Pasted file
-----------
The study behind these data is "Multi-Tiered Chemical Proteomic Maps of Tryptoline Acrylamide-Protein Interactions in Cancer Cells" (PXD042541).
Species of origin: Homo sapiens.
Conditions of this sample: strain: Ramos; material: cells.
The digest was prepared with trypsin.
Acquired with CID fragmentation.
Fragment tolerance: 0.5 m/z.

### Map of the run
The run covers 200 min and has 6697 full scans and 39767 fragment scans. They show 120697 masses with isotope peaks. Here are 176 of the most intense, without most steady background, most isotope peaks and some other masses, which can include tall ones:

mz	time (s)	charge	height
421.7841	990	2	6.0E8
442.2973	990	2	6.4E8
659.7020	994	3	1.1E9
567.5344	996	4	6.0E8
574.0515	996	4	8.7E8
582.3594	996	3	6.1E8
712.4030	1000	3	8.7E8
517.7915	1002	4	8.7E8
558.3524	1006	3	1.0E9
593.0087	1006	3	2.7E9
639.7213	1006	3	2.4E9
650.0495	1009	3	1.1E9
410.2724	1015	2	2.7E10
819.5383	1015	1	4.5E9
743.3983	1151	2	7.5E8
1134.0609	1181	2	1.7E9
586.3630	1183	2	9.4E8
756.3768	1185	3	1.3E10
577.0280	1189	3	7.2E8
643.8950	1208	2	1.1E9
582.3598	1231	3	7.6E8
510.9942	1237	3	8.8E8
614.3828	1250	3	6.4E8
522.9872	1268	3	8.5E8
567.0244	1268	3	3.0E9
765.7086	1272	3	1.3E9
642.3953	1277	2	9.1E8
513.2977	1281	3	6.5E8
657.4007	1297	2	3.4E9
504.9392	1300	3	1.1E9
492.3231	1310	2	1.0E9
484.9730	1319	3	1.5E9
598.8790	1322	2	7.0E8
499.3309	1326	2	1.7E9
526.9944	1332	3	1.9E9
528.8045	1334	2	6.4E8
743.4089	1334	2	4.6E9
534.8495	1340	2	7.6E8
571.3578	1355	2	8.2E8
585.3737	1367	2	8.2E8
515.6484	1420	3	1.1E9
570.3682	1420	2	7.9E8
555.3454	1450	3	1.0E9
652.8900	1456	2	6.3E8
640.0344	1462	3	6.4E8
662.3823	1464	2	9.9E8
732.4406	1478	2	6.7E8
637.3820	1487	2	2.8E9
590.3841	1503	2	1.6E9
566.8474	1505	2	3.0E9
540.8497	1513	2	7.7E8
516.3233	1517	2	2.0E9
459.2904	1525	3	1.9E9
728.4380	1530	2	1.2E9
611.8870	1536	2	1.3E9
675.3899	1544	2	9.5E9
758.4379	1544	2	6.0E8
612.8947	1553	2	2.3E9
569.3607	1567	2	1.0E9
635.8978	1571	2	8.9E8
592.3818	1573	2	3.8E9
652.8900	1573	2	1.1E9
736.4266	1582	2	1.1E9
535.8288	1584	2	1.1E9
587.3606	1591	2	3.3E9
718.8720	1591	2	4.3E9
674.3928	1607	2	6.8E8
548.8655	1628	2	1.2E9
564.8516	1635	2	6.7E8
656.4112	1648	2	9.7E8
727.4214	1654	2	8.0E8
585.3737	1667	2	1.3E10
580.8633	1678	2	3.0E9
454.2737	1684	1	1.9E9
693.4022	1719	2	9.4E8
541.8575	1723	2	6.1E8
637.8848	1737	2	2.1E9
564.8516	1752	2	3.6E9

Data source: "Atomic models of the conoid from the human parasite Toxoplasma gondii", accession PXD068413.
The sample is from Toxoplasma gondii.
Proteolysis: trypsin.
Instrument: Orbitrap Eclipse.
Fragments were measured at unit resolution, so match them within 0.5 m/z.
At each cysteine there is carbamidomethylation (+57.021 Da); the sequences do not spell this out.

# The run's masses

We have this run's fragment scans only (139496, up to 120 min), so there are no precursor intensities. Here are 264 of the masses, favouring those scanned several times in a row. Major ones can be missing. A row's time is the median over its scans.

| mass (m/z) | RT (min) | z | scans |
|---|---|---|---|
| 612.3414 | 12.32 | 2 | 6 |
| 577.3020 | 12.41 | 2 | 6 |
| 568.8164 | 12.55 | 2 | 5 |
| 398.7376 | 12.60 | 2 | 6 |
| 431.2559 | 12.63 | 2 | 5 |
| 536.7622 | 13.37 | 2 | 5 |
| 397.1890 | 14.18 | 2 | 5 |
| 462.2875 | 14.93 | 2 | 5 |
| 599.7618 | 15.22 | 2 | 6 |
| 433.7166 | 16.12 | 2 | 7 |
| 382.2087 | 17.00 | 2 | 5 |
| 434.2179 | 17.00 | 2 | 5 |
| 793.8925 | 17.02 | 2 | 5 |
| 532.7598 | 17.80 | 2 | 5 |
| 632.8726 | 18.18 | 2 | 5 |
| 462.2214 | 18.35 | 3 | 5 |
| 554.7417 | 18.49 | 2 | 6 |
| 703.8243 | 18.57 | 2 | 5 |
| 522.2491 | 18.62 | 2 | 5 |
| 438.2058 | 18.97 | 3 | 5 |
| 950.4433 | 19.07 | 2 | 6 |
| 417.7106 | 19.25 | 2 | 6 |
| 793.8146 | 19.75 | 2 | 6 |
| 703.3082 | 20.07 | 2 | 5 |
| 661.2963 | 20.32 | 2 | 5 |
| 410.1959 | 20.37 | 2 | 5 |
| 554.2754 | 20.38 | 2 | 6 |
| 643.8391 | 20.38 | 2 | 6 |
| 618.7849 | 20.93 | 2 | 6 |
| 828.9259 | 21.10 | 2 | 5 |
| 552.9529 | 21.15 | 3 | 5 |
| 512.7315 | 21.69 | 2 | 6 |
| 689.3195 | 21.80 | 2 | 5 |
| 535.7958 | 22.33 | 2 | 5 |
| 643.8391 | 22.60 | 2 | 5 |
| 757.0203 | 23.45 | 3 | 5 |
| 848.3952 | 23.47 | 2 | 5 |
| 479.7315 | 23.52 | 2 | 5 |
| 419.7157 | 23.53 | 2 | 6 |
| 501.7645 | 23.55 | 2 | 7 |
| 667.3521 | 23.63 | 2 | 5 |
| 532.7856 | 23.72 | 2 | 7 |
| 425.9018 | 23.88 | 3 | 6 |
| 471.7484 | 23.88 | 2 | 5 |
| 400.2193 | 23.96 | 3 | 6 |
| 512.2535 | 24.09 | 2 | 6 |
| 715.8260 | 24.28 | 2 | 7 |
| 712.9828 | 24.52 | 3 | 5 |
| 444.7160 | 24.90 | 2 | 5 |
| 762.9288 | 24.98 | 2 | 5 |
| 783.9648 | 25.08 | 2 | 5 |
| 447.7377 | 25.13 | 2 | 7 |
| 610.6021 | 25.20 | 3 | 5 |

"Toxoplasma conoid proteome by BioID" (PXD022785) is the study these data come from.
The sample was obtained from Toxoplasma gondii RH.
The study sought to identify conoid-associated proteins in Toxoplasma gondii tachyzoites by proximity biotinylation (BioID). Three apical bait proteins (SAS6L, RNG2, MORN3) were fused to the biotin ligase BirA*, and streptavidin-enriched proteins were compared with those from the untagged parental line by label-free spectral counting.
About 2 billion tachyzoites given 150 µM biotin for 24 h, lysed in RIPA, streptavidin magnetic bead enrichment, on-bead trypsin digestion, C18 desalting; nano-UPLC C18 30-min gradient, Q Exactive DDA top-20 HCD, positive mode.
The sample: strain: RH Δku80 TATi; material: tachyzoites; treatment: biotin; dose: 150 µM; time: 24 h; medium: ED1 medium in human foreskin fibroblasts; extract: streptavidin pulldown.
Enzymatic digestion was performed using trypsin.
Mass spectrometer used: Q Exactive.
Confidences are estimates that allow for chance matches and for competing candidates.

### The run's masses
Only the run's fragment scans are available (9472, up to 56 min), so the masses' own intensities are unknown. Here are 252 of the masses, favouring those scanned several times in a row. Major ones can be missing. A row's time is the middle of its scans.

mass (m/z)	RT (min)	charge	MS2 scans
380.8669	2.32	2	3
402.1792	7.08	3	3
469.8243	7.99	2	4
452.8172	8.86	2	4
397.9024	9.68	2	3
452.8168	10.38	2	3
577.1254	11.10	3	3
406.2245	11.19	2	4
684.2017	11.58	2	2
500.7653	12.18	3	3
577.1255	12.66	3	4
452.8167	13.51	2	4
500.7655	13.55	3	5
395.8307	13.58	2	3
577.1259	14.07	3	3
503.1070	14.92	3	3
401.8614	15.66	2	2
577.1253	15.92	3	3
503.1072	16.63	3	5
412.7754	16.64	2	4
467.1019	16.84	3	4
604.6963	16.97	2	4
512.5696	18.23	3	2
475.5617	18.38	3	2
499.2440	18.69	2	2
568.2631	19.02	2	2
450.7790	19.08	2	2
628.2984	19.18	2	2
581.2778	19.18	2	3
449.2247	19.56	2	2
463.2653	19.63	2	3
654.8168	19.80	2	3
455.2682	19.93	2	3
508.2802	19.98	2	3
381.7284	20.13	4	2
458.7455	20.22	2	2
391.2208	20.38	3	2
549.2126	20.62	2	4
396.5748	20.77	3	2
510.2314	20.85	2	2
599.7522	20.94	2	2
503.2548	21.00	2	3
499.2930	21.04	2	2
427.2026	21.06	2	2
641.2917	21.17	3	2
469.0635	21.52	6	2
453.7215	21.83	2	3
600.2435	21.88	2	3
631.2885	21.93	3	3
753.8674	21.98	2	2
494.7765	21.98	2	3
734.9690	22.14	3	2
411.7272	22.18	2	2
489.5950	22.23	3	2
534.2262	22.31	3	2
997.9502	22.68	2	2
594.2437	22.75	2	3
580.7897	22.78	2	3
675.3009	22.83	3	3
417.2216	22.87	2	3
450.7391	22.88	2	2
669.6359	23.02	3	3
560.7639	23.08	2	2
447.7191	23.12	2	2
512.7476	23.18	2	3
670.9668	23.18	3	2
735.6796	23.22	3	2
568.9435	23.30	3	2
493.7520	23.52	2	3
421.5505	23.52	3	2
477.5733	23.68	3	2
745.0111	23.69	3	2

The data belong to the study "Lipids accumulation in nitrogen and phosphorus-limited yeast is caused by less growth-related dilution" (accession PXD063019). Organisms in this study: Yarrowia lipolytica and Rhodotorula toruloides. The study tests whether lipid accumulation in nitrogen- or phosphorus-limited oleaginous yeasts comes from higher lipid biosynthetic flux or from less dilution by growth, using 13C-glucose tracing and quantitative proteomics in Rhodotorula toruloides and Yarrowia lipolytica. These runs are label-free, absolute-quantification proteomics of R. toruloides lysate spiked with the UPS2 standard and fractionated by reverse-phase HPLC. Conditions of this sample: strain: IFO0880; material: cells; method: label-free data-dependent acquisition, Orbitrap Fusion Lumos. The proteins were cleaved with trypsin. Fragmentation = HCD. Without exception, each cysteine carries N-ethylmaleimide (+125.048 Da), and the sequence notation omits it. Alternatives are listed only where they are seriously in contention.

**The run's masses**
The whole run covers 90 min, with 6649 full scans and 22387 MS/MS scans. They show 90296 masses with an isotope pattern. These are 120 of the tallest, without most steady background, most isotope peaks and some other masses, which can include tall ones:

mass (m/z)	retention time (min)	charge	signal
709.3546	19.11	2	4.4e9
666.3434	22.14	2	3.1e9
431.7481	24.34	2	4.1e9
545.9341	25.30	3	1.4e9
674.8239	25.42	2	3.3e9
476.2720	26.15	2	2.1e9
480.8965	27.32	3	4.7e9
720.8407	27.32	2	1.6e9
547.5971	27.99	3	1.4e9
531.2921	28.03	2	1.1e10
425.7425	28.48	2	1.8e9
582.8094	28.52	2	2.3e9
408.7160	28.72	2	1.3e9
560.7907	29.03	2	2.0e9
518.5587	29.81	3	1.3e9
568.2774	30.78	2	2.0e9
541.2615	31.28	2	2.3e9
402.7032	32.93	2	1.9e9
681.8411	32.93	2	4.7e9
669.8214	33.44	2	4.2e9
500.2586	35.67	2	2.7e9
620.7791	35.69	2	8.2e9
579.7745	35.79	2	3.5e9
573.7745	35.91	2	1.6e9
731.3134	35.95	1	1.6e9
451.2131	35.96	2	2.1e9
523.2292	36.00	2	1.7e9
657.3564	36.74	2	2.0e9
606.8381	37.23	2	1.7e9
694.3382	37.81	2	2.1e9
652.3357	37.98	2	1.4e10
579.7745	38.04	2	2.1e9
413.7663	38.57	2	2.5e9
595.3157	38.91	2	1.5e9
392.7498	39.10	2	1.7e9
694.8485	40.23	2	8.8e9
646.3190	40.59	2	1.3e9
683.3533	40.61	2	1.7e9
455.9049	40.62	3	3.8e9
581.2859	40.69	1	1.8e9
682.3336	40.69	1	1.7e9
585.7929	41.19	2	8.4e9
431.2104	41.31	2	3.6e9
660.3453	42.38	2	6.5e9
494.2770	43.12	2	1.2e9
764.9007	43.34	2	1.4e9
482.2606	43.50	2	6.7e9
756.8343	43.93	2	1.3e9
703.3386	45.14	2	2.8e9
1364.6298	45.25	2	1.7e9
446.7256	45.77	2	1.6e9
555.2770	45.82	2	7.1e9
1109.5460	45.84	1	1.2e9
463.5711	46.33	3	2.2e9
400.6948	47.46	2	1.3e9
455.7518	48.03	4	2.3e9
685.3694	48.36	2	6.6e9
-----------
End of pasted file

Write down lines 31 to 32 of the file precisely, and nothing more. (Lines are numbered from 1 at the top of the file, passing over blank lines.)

510.9942	1237	3	8.8E8
614.3828	1250	3	6.4E8